Selection Sunday sucks so much we can’t help but hope for a March Madness bracket leak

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Foul? Let’s check the replay.

March Madness is arguably the most glorious annual event in sports, and it all centers around a simple tournament bracket that’s most easily and enjoyably digested at one time.

That’s why the tournament’s annual "Selection Sunday" reveal is so egregious. It’s a two-hour TV program (thankfully, "only" 90 minutes this year) that lards copious amounts of bloviation and advertising around something that most sports fans would prefer was just posted online at an appointed time.

Last year, however, an anonymous vigilante threw themselves upon the gears of this money-making machine by leaking the 2016 bracket halfway through the TV reveal. Now 2017 Selection Sunday is upon us in two days. Could we be due a repeat?

The NCAA, college basketball’s governing body, has a $10 billion deal with CBS and Turner to broadcast March Madness, including the exclusive bracket reveal. Needless to say, it takes keeping the bracket secret seriously. The bracket is guarded like the nuclear football. The NCAA said after last year’s leak that, well, they literally said "we take this matter seriously." (No matter — this year, sports site Deadspin is offering any potential bracket leakers a secure way to do so.)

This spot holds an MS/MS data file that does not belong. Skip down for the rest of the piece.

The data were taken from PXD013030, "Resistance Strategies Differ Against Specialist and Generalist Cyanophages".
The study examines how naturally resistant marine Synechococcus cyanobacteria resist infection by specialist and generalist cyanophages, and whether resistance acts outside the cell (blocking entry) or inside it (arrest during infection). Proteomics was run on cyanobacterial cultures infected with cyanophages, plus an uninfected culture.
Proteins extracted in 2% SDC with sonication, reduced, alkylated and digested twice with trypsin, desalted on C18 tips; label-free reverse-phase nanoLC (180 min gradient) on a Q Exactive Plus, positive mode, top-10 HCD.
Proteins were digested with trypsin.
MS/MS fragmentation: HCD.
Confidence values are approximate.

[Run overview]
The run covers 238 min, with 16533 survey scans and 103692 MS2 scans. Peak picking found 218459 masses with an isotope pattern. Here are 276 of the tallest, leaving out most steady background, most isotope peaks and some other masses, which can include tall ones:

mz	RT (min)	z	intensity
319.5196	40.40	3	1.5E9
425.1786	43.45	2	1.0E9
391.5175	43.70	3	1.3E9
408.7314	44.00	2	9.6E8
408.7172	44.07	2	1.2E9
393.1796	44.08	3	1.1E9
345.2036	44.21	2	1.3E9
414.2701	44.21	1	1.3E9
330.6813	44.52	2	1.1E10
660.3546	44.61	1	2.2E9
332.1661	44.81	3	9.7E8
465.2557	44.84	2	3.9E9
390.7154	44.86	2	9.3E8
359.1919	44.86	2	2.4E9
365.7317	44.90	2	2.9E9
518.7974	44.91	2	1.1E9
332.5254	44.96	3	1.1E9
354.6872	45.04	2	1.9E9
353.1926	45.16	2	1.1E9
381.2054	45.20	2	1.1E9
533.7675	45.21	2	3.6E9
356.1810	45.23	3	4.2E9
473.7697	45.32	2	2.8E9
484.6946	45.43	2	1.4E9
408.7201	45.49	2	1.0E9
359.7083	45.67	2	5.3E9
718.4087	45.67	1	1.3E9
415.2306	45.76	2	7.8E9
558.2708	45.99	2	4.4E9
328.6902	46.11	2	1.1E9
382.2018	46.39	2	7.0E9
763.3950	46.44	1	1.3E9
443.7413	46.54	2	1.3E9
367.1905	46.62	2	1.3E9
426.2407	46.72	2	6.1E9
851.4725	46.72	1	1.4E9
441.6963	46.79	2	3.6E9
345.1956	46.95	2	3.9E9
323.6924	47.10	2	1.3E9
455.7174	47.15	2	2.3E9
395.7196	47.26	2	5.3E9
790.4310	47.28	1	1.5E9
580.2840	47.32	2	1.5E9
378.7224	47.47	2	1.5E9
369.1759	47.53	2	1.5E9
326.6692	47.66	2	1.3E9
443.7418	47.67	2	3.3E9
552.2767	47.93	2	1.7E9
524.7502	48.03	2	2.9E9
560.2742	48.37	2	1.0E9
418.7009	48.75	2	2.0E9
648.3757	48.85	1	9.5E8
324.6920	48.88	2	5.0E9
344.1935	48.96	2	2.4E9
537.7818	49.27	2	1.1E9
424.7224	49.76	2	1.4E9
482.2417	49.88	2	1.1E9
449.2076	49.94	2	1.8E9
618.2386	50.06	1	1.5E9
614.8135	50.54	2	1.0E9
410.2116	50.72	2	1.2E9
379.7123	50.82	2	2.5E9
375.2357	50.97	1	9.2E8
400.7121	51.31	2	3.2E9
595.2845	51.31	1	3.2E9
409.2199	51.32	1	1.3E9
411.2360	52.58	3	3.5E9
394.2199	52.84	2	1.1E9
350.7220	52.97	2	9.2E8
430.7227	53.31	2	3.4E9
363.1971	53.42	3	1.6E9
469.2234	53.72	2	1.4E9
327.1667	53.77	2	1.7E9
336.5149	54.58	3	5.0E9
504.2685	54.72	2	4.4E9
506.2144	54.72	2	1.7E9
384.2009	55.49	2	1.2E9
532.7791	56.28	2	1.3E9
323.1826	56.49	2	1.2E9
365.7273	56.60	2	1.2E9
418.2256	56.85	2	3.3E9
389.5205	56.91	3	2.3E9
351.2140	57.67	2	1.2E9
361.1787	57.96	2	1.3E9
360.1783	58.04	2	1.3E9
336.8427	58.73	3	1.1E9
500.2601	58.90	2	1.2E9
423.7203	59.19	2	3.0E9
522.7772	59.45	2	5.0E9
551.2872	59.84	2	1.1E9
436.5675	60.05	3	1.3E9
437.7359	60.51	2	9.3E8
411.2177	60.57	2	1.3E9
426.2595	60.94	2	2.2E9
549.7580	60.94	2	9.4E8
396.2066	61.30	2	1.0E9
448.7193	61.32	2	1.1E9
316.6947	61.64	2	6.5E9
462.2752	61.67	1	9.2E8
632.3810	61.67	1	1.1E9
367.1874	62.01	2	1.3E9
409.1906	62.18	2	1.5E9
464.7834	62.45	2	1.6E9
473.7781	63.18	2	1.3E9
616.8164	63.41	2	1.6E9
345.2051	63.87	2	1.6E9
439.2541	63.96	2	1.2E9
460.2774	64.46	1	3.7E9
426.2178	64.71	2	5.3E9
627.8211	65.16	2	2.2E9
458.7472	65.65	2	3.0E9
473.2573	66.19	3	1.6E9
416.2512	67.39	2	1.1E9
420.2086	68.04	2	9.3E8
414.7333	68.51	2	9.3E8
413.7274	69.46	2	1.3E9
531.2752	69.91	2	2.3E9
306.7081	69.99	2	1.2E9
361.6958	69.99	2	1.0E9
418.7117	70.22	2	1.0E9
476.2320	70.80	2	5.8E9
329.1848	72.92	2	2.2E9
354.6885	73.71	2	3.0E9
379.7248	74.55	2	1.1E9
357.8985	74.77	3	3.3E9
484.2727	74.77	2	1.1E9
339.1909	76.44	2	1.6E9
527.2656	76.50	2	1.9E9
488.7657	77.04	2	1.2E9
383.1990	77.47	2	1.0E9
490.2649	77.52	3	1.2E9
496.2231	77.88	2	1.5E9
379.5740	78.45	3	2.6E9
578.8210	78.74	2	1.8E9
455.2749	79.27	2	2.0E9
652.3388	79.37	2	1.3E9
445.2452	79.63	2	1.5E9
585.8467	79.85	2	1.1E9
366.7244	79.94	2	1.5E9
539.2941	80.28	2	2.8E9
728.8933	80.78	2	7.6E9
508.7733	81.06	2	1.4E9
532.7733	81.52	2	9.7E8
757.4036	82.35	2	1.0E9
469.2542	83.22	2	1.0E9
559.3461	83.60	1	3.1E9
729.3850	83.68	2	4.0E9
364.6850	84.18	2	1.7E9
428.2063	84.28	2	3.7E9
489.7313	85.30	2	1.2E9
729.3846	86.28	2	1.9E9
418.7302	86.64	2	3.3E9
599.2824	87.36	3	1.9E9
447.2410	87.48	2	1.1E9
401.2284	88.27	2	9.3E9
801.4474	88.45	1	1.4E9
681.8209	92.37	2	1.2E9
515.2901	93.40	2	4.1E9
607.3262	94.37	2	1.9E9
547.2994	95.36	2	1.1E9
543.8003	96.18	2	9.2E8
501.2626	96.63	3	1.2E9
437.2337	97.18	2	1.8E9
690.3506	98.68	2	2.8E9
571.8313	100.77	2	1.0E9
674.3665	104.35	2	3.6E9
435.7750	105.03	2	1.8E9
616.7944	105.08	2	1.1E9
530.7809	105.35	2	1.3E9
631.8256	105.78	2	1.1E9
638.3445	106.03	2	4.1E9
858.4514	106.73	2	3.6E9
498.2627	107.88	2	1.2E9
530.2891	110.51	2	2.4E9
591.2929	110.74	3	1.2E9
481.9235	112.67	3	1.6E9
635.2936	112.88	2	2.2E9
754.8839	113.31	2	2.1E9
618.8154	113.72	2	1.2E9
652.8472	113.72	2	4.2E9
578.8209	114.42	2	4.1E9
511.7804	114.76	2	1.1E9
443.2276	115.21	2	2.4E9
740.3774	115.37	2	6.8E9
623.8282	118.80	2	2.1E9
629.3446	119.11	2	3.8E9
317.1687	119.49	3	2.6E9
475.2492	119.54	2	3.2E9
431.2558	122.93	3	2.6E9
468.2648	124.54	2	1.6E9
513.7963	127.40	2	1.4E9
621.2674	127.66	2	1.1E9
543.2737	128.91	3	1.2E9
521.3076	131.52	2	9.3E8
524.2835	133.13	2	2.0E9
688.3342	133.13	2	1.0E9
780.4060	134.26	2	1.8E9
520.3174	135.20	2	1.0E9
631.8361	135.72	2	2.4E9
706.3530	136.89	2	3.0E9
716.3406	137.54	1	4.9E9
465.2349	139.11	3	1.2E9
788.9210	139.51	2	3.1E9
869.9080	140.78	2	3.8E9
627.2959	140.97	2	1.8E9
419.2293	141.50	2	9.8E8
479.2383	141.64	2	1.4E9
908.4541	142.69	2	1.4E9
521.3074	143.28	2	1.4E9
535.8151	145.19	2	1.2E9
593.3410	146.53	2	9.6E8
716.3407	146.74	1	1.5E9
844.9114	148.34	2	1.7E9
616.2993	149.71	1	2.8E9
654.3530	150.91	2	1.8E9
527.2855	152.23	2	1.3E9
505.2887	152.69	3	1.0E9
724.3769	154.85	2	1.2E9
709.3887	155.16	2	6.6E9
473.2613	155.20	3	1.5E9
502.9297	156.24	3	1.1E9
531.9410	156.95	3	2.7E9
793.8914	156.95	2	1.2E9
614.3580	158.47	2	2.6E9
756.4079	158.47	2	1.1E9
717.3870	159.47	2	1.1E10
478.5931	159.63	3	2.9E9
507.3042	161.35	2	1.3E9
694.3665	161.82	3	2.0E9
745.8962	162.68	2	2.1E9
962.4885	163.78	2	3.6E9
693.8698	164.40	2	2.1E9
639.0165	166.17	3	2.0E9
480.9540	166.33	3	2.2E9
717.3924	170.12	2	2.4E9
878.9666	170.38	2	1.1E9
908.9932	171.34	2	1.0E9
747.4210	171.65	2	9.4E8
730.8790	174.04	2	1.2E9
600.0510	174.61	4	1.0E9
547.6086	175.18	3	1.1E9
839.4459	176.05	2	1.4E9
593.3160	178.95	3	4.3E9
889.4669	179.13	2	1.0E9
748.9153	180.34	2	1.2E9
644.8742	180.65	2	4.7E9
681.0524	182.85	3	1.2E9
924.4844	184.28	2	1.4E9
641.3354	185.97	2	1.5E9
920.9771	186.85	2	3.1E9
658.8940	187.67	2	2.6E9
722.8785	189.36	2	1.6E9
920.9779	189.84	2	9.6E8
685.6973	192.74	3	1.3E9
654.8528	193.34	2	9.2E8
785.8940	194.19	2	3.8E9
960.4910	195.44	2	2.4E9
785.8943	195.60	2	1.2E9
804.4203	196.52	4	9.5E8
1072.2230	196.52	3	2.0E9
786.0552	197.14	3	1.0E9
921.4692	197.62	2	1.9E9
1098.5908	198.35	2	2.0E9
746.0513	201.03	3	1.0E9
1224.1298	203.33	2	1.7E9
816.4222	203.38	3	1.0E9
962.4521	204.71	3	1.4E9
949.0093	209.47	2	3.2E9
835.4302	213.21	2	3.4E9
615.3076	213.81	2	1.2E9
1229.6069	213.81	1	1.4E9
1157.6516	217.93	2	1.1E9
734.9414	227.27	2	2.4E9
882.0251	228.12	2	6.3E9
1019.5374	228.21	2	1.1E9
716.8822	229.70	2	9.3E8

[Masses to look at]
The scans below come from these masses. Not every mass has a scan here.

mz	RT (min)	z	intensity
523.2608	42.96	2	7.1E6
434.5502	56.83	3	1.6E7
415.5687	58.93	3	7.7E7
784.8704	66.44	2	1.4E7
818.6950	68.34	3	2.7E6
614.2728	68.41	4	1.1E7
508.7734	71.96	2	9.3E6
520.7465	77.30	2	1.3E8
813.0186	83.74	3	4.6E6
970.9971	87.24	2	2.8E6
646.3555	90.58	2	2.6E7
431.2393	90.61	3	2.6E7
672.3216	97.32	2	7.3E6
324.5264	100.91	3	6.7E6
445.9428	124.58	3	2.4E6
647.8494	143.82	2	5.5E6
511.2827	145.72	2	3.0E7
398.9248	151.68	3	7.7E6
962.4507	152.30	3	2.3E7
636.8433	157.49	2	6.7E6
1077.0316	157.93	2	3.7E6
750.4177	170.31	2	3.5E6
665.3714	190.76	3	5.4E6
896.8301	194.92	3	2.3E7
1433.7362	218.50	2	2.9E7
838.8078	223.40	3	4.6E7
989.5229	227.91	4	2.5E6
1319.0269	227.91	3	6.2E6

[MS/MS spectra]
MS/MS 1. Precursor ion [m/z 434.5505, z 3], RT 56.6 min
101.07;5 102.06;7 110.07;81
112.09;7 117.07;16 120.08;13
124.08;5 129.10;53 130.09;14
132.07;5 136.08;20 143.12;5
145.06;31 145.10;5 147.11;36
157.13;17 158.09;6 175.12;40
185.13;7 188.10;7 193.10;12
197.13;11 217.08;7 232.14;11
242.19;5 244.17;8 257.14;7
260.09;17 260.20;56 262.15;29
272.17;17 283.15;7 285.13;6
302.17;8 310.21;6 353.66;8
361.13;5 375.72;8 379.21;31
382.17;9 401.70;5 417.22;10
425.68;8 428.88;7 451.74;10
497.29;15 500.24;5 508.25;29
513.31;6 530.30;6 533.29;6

Meanwhile, the NCAA steadfastly refuses to let any of the billions of dollars it generates trickle back to the players who are its product — despite the value of branding and broadcasting rights in college athletics skyrocketing over the past few decades.

So here we are, in this strange little love triangle between players, fans and corporate powers-that-be. The fans, most of us anyway, would rather just get the bracket without the drawn-out TV striptease. The players don’t see any of the money generated by this whole circus. Yet the NCAA and its corporate partners laugh all the way to the bank.

So wouldn’t it just be too bad if someone leaked the March Madness bracket on Selection Sunday again?

Yes, that would be just too bad indeed.

This article was sourced from http://yourstorenews.com